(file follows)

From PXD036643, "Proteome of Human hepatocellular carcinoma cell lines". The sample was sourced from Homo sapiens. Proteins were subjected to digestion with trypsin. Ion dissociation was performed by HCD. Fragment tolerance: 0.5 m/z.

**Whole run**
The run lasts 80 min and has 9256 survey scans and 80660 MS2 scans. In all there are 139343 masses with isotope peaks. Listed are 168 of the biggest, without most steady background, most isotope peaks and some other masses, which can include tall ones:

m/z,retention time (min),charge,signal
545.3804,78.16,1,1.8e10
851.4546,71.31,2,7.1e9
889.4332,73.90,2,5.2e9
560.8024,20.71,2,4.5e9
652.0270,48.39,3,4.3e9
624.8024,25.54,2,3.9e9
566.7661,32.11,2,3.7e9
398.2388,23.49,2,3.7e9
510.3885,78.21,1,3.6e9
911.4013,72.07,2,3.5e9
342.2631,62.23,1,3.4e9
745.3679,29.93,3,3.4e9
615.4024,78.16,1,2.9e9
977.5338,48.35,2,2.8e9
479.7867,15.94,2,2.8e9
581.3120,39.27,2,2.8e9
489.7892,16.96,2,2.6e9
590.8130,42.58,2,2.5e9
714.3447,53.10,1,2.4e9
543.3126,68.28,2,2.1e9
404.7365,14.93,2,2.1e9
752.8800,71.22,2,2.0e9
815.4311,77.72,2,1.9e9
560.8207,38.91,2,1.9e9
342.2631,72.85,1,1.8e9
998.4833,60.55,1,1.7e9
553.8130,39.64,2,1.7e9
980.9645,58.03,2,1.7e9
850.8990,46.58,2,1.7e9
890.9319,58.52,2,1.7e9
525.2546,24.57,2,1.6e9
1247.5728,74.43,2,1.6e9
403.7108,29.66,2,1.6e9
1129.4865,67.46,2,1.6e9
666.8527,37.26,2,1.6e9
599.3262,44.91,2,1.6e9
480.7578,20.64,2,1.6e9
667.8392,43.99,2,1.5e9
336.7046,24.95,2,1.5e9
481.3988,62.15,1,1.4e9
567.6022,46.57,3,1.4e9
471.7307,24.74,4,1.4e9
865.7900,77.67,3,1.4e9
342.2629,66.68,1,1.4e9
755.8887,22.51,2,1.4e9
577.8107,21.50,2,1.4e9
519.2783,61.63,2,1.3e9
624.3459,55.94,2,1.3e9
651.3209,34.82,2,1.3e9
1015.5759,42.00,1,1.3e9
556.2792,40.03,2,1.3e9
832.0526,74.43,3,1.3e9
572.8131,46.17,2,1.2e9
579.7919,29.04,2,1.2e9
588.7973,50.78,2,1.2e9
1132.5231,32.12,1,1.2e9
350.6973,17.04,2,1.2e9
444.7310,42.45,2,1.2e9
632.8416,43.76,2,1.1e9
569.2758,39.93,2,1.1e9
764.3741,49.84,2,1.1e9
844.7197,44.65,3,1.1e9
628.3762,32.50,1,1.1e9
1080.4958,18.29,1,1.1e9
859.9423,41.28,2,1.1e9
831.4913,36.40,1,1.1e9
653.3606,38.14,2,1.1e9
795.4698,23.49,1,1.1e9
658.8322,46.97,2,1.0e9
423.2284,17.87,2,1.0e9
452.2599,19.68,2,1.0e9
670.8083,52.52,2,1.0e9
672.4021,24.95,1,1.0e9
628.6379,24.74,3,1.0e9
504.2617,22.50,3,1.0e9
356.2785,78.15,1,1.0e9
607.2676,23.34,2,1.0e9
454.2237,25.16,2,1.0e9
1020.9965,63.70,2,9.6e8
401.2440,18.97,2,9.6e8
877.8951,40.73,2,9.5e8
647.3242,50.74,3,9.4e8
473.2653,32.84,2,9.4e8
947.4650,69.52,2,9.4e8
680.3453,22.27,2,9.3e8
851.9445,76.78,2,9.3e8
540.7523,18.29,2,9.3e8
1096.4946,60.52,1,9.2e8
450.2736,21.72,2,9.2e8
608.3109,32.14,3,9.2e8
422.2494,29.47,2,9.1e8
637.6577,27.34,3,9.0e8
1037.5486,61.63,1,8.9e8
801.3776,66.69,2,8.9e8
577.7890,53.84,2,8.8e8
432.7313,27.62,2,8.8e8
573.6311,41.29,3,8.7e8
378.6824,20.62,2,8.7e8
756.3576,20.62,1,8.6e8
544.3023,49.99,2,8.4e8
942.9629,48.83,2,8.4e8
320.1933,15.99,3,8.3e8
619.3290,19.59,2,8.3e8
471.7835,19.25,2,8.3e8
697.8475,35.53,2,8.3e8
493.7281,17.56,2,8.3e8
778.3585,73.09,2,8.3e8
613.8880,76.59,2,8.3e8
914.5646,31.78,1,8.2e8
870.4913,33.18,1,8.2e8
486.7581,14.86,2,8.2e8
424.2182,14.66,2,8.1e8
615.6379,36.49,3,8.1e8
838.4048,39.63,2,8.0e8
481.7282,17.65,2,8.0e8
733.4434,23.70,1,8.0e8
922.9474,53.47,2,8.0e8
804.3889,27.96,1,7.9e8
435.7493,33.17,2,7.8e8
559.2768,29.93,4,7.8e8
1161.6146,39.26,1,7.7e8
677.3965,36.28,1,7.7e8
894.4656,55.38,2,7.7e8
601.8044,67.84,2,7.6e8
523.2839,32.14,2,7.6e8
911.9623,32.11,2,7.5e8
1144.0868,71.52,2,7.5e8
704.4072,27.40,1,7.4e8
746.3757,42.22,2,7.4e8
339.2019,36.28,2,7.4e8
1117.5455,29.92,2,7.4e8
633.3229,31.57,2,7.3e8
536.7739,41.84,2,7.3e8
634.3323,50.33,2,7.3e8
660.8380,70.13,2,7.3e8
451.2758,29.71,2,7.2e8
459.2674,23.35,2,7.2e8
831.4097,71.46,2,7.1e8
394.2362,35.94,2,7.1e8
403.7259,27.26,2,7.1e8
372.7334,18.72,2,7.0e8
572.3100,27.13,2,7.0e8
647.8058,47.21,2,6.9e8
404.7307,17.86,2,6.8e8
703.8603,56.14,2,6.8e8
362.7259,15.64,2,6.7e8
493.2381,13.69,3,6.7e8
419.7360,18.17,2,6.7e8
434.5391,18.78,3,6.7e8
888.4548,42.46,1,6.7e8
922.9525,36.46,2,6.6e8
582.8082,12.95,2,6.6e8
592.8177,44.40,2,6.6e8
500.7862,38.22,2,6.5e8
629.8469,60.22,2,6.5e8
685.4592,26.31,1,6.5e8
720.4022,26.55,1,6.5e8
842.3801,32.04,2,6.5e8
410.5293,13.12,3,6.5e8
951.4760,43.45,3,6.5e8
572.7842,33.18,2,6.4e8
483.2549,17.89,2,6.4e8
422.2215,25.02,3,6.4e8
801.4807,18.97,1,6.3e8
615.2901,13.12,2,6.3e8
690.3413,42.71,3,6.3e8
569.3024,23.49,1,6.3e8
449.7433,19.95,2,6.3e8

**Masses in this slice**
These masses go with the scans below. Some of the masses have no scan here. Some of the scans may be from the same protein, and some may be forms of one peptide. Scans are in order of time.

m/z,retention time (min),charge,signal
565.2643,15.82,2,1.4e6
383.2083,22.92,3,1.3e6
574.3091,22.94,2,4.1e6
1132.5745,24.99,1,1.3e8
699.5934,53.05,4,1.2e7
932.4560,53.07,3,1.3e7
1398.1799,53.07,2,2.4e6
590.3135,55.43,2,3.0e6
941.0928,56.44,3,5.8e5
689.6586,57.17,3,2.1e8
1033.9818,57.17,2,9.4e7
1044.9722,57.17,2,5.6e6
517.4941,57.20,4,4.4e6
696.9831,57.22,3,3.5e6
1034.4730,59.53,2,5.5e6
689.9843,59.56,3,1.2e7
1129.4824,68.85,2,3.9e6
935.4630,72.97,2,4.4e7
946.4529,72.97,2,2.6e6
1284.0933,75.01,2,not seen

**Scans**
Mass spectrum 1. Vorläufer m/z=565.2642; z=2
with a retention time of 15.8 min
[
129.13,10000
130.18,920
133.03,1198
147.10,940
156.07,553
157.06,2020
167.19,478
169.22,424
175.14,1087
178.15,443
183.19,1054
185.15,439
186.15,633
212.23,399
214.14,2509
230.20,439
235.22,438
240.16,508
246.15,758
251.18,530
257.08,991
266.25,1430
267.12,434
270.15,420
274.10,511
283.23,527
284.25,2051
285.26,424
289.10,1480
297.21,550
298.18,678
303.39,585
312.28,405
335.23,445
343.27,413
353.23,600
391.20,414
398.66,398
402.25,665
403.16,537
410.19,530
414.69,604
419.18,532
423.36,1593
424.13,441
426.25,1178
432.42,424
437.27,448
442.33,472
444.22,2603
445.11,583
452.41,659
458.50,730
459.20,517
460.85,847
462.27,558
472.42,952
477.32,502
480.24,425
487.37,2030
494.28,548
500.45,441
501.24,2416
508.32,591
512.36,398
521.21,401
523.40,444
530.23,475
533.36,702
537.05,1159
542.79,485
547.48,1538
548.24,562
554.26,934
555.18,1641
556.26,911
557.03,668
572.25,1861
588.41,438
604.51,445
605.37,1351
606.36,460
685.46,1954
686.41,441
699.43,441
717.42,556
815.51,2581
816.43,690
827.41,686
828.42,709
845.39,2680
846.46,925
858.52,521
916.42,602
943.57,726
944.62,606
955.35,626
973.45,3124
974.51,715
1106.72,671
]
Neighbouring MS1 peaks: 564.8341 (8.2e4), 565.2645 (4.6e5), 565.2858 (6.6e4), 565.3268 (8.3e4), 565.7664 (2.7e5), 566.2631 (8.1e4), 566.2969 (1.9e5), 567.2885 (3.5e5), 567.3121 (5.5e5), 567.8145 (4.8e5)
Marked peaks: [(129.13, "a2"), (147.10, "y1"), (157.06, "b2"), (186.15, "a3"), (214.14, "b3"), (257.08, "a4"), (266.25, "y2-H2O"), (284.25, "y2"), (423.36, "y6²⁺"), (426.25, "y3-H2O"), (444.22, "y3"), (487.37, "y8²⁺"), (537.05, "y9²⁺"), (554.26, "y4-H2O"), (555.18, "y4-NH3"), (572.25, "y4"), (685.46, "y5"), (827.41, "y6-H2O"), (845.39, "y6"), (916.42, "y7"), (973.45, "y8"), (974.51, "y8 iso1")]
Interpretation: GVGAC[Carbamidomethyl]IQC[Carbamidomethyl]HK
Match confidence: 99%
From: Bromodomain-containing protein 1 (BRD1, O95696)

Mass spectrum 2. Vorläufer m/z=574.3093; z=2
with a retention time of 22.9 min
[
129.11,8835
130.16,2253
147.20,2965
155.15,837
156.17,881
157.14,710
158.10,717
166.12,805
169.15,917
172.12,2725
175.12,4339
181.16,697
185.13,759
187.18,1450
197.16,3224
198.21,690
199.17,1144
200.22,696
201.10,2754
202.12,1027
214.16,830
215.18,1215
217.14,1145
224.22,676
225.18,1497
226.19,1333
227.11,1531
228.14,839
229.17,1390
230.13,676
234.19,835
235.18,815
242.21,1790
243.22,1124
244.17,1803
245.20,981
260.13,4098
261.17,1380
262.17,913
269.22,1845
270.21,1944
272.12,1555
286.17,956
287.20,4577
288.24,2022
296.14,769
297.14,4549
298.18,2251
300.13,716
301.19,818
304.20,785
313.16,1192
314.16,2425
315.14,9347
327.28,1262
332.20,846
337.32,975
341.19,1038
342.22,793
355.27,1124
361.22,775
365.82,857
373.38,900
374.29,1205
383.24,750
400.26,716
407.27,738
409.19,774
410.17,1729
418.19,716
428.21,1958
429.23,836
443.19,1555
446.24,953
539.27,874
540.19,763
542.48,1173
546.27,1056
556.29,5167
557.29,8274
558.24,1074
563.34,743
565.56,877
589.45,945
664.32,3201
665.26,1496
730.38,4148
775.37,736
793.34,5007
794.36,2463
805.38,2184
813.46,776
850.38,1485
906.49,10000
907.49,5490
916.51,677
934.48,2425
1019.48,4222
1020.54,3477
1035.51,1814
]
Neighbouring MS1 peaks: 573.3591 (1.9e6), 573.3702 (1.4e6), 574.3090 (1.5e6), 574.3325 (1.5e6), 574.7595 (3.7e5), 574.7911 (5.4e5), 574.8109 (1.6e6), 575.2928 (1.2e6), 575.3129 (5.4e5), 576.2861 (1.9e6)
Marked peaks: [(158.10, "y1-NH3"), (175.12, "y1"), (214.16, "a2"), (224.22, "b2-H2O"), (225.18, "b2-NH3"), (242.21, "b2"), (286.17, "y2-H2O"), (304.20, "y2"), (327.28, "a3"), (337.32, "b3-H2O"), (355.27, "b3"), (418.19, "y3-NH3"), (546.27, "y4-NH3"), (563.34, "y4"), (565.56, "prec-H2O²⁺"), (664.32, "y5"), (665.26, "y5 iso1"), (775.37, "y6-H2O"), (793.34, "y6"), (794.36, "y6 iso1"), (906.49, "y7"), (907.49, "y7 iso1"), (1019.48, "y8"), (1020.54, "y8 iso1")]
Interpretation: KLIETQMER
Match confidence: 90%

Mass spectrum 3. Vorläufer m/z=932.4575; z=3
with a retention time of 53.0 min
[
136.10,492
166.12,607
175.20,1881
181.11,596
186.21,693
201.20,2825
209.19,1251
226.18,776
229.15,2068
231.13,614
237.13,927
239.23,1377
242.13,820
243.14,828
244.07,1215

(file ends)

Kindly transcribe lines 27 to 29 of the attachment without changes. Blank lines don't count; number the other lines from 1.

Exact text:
815.4311,77.72,2,1.9e9
560.8207,38.91,2,1.9e9
342.2631,72.85,1,1.8e9